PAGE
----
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Key takeaways

  • A merchant category code — or an MCC — is a four-digit number used by credit card companies to classify businesses for payments, taxation and rewards purposes.
  • MCCs affect the interchange rates and fees businesses pay, how the IRS classifies a business for tax purposes and how customers are rewarded on the purchases they make.
  • You can find a business’s MCC by calling your processor, reviewing your card statement or by calling the number on the back of your card. Depending on the business, you can also reach out to customer service and ask them directly how they typically show up on card statements.

Merchant category codes — or MCCs — are codes that affect how credit cards are used. On the business side, MCCs affect the interchange rates and card processing fees a retailer or supplier pays for the products or goods it sells. They also affect how the IRS classifies businesses and the taxes those businesses owe. And for consumers looking to maximize credit card rewards, MCCs impact the way cardholders are rewarded for the purchases they make.

We break down the types of merchant category codes you’ll run into most often, as well as how to find out which one corresponds to a certain store or service.

What is a merchant category code?

A merchant category code is a four-digit number used by credit card companies to classify businesses. A business MCC indicates the types of services or goods being sold to customers.

If a business sells both services and products, the MCC typically reflects the business type that makes up the dominant proportion of its sales.

In some cases, a business can request an additional MCC for a different set of services under its brand. For example, a superstore that includes both a grocery store and a pharmacy in one location may have different MCCs for each service within the building.

Card issuers also use MCCs to track consumer spending. Cardholders can leverage them to see which retailers might earn them the strongest cash back, according to their cards’ bonus categories.

Common merchant category codes

MCCs vary by card processor, though they tend to be similar to the following merchant categories from Citi:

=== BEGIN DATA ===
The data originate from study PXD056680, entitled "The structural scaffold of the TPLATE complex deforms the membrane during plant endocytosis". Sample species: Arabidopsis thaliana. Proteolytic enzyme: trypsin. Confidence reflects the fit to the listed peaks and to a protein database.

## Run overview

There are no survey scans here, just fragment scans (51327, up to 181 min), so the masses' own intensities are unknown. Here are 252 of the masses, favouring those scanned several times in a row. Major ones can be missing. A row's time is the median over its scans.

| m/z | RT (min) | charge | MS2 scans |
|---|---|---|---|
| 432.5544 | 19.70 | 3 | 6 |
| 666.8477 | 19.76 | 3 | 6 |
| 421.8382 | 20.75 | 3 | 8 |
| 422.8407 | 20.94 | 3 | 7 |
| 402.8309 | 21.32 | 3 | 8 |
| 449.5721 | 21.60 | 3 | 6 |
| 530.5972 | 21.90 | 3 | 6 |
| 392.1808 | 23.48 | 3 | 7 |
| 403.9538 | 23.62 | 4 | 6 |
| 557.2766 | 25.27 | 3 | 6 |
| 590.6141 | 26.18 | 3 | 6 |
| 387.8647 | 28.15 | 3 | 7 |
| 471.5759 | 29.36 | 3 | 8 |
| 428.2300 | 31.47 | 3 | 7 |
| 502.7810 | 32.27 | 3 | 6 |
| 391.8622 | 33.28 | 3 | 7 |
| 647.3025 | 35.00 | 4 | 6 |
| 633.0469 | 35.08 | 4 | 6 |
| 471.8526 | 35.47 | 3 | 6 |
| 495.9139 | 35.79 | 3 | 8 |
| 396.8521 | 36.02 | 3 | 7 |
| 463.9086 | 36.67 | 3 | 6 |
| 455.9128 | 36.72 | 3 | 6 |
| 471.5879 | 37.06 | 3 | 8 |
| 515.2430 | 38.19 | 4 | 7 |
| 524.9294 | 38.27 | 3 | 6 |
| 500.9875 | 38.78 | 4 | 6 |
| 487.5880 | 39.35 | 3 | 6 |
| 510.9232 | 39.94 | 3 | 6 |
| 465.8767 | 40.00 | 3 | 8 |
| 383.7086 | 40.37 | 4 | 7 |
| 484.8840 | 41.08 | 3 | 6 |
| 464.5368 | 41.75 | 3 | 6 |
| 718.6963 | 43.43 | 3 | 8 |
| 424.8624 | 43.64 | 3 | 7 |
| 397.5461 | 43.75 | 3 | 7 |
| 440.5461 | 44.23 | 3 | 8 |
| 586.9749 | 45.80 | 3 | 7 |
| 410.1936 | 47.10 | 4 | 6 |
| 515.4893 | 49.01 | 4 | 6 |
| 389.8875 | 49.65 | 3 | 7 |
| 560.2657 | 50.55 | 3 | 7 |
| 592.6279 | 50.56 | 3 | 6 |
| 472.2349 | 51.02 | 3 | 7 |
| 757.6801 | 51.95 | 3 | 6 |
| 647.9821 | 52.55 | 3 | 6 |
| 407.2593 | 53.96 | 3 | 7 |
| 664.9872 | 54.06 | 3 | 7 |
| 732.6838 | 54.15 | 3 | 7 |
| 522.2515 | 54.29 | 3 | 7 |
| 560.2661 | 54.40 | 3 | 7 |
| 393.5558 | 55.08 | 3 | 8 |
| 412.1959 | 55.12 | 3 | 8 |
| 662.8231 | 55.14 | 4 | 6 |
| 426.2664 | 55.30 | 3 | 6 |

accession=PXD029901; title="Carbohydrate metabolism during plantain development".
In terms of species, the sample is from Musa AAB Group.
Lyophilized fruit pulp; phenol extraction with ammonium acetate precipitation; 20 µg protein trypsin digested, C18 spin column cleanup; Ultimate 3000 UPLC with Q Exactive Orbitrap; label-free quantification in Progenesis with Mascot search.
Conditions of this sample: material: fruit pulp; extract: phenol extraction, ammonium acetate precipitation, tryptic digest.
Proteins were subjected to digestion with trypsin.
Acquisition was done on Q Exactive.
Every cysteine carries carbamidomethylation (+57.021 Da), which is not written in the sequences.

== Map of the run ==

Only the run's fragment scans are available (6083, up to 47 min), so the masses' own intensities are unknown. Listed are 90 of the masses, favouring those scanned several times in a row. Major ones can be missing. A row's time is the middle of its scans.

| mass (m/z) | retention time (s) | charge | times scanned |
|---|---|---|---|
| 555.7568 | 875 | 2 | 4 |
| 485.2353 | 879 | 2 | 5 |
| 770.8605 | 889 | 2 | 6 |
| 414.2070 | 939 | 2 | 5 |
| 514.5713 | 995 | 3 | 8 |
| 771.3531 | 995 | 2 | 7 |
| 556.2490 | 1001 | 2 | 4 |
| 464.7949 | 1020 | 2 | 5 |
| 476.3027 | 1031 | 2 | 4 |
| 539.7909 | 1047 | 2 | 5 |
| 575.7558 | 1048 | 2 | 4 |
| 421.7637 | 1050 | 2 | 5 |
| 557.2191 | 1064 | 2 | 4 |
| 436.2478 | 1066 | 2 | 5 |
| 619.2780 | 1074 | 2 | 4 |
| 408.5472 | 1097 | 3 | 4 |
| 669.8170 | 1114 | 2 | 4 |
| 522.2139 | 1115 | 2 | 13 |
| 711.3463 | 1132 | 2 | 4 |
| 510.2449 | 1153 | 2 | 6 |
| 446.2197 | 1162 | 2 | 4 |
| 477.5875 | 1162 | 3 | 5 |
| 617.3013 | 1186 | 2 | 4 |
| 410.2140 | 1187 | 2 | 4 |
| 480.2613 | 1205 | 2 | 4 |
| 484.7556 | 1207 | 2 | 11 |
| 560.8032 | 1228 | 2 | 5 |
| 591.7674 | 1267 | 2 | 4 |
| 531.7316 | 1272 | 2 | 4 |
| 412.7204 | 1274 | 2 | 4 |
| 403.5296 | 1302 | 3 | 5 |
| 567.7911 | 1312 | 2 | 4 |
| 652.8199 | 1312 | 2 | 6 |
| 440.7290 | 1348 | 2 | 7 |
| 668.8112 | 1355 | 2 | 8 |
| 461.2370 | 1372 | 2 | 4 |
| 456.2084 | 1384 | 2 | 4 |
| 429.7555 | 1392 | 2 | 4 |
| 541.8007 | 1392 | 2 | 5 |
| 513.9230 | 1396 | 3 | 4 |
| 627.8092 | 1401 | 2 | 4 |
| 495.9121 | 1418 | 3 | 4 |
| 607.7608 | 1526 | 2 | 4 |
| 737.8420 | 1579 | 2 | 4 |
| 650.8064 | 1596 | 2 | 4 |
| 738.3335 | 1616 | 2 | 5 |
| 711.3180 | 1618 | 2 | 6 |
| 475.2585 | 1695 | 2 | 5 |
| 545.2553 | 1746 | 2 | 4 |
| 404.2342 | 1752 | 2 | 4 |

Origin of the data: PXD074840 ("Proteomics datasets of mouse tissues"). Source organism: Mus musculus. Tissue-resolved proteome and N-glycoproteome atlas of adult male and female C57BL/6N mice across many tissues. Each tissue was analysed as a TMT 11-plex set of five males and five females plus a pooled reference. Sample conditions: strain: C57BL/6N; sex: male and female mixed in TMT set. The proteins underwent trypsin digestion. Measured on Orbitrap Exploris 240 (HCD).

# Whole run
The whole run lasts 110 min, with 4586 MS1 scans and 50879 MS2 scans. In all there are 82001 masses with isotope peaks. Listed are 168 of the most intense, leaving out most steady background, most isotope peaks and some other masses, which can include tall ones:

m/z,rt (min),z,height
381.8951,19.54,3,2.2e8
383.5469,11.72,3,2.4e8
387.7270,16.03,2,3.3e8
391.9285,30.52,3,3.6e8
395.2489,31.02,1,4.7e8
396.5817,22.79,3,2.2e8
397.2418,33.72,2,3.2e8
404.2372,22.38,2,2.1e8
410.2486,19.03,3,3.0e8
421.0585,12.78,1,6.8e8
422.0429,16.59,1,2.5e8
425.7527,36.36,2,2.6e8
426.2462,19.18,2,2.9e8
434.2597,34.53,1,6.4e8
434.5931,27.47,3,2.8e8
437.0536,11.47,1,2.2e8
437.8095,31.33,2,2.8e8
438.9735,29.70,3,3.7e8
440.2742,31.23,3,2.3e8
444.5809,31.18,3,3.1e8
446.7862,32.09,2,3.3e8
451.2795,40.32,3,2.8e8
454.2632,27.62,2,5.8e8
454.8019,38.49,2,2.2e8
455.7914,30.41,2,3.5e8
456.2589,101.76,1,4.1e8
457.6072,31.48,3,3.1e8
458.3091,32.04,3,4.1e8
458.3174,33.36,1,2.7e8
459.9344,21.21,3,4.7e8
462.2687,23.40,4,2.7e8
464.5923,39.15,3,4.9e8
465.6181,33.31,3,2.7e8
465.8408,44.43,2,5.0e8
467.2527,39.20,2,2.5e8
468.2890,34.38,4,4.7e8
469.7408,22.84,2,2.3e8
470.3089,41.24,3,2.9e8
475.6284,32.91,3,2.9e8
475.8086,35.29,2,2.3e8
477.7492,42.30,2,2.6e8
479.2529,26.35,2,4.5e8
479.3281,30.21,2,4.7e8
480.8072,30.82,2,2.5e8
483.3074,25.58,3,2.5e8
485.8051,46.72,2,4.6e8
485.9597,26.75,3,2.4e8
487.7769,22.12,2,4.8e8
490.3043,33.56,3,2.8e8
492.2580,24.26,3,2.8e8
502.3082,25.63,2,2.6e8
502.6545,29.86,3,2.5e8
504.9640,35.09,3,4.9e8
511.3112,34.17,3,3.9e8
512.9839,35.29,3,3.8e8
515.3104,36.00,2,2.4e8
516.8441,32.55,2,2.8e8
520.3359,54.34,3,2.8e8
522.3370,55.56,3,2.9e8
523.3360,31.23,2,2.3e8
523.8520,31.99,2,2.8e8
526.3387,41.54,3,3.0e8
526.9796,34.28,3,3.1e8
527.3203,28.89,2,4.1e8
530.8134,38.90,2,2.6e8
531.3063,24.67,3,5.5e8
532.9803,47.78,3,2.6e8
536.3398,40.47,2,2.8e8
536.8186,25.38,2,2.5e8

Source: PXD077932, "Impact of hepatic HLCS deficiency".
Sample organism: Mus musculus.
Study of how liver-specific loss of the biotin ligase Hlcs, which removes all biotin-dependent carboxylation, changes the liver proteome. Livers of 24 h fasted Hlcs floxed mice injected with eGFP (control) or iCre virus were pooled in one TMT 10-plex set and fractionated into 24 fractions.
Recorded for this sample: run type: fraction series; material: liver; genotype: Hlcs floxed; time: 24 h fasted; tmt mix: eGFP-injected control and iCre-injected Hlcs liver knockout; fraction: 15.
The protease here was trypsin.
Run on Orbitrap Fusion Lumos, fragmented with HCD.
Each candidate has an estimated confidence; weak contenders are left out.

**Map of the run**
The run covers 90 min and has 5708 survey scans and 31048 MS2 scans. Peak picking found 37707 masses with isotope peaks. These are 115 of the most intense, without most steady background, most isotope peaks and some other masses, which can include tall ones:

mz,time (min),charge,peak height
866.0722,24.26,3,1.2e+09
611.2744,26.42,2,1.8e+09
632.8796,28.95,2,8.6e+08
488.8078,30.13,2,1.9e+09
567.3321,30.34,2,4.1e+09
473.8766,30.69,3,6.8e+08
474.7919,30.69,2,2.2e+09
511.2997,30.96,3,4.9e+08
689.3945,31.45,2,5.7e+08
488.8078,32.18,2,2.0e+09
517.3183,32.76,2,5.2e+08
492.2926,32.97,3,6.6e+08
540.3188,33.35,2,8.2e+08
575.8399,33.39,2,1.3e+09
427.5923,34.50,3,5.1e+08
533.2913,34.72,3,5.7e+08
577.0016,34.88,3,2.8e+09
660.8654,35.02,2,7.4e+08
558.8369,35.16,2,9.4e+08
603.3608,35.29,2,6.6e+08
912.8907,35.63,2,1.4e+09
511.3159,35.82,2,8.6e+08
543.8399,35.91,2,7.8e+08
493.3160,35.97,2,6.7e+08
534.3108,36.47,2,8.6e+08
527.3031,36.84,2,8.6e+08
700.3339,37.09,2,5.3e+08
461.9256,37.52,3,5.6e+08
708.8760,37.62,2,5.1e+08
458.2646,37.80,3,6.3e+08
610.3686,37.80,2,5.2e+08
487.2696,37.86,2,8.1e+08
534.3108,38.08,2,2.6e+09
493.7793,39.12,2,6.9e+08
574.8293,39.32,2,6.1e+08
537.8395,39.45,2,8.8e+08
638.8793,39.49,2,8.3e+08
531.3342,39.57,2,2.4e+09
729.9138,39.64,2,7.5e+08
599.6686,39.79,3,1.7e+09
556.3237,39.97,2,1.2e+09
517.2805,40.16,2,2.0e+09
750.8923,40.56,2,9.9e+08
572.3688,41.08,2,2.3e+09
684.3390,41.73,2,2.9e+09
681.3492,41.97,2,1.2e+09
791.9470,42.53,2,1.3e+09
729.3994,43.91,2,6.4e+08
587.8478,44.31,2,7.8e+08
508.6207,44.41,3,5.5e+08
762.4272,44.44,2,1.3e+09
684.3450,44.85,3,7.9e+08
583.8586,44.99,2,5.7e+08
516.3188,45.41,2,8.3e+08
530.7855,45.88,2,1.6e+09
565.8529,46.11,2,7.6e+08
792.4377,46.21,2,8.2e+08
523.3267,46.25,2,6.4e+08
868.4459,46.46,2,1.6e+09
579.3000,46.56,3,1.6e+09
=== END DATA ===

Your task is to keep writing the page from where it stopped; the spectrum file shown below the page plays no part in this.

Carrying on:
Merchant code range Business type
0001–1499 Agricultural services
1500–2999 Contracted services
4000–4799 Transportation services
4800–4999 Utility services
5000–5599 Retail outlet services
5600–5699 Clothing stores
5700–7299 Miscellaneous stores
7300–7999 Business services
8000–8999 Professional services and membership organizations
9000–9999 Government services

Within each category, you can find more detailed individual codes that narrow down more nuanced types of businesses, like parking lots and garages, souvenir shops and even watch and jewelry repair.

Where to find a merchant category code

If you’re a merchant, you can contact your credit card processor — such as Visa or Mastercard — and ask how to find your business’s MCC. You can also search online for your processor’s merchant category codes as well — for example, just type in, “American Express merchant category codes.”

If you’re a credit card holder, you can review your bank or credit card statement. Near each purchase, you should see a “merchant description,” which includes either the four-digit merchant code or the name of the category itself. If you want to find out the code before you make a purchase, you can also contact the business and ask them what category they typically fall under. While the code from their processor might not line up exactly with your processor’s code, they’ll likely be able to let you know what kind of spending category your purchase might show up in.

Why is it important to know your MCC?

MCCs matter to business owners, business credit card holders and savings-seekers looking to get the most value out of their personal rewards cards.

Why MCCs are important for business owners

As a business owner, you should know your MCC for a variety of reasons, including the following:

  • Tax purposes: MCCs can help business owners to determine whether they can report certain payments on a Form 1099-MISC.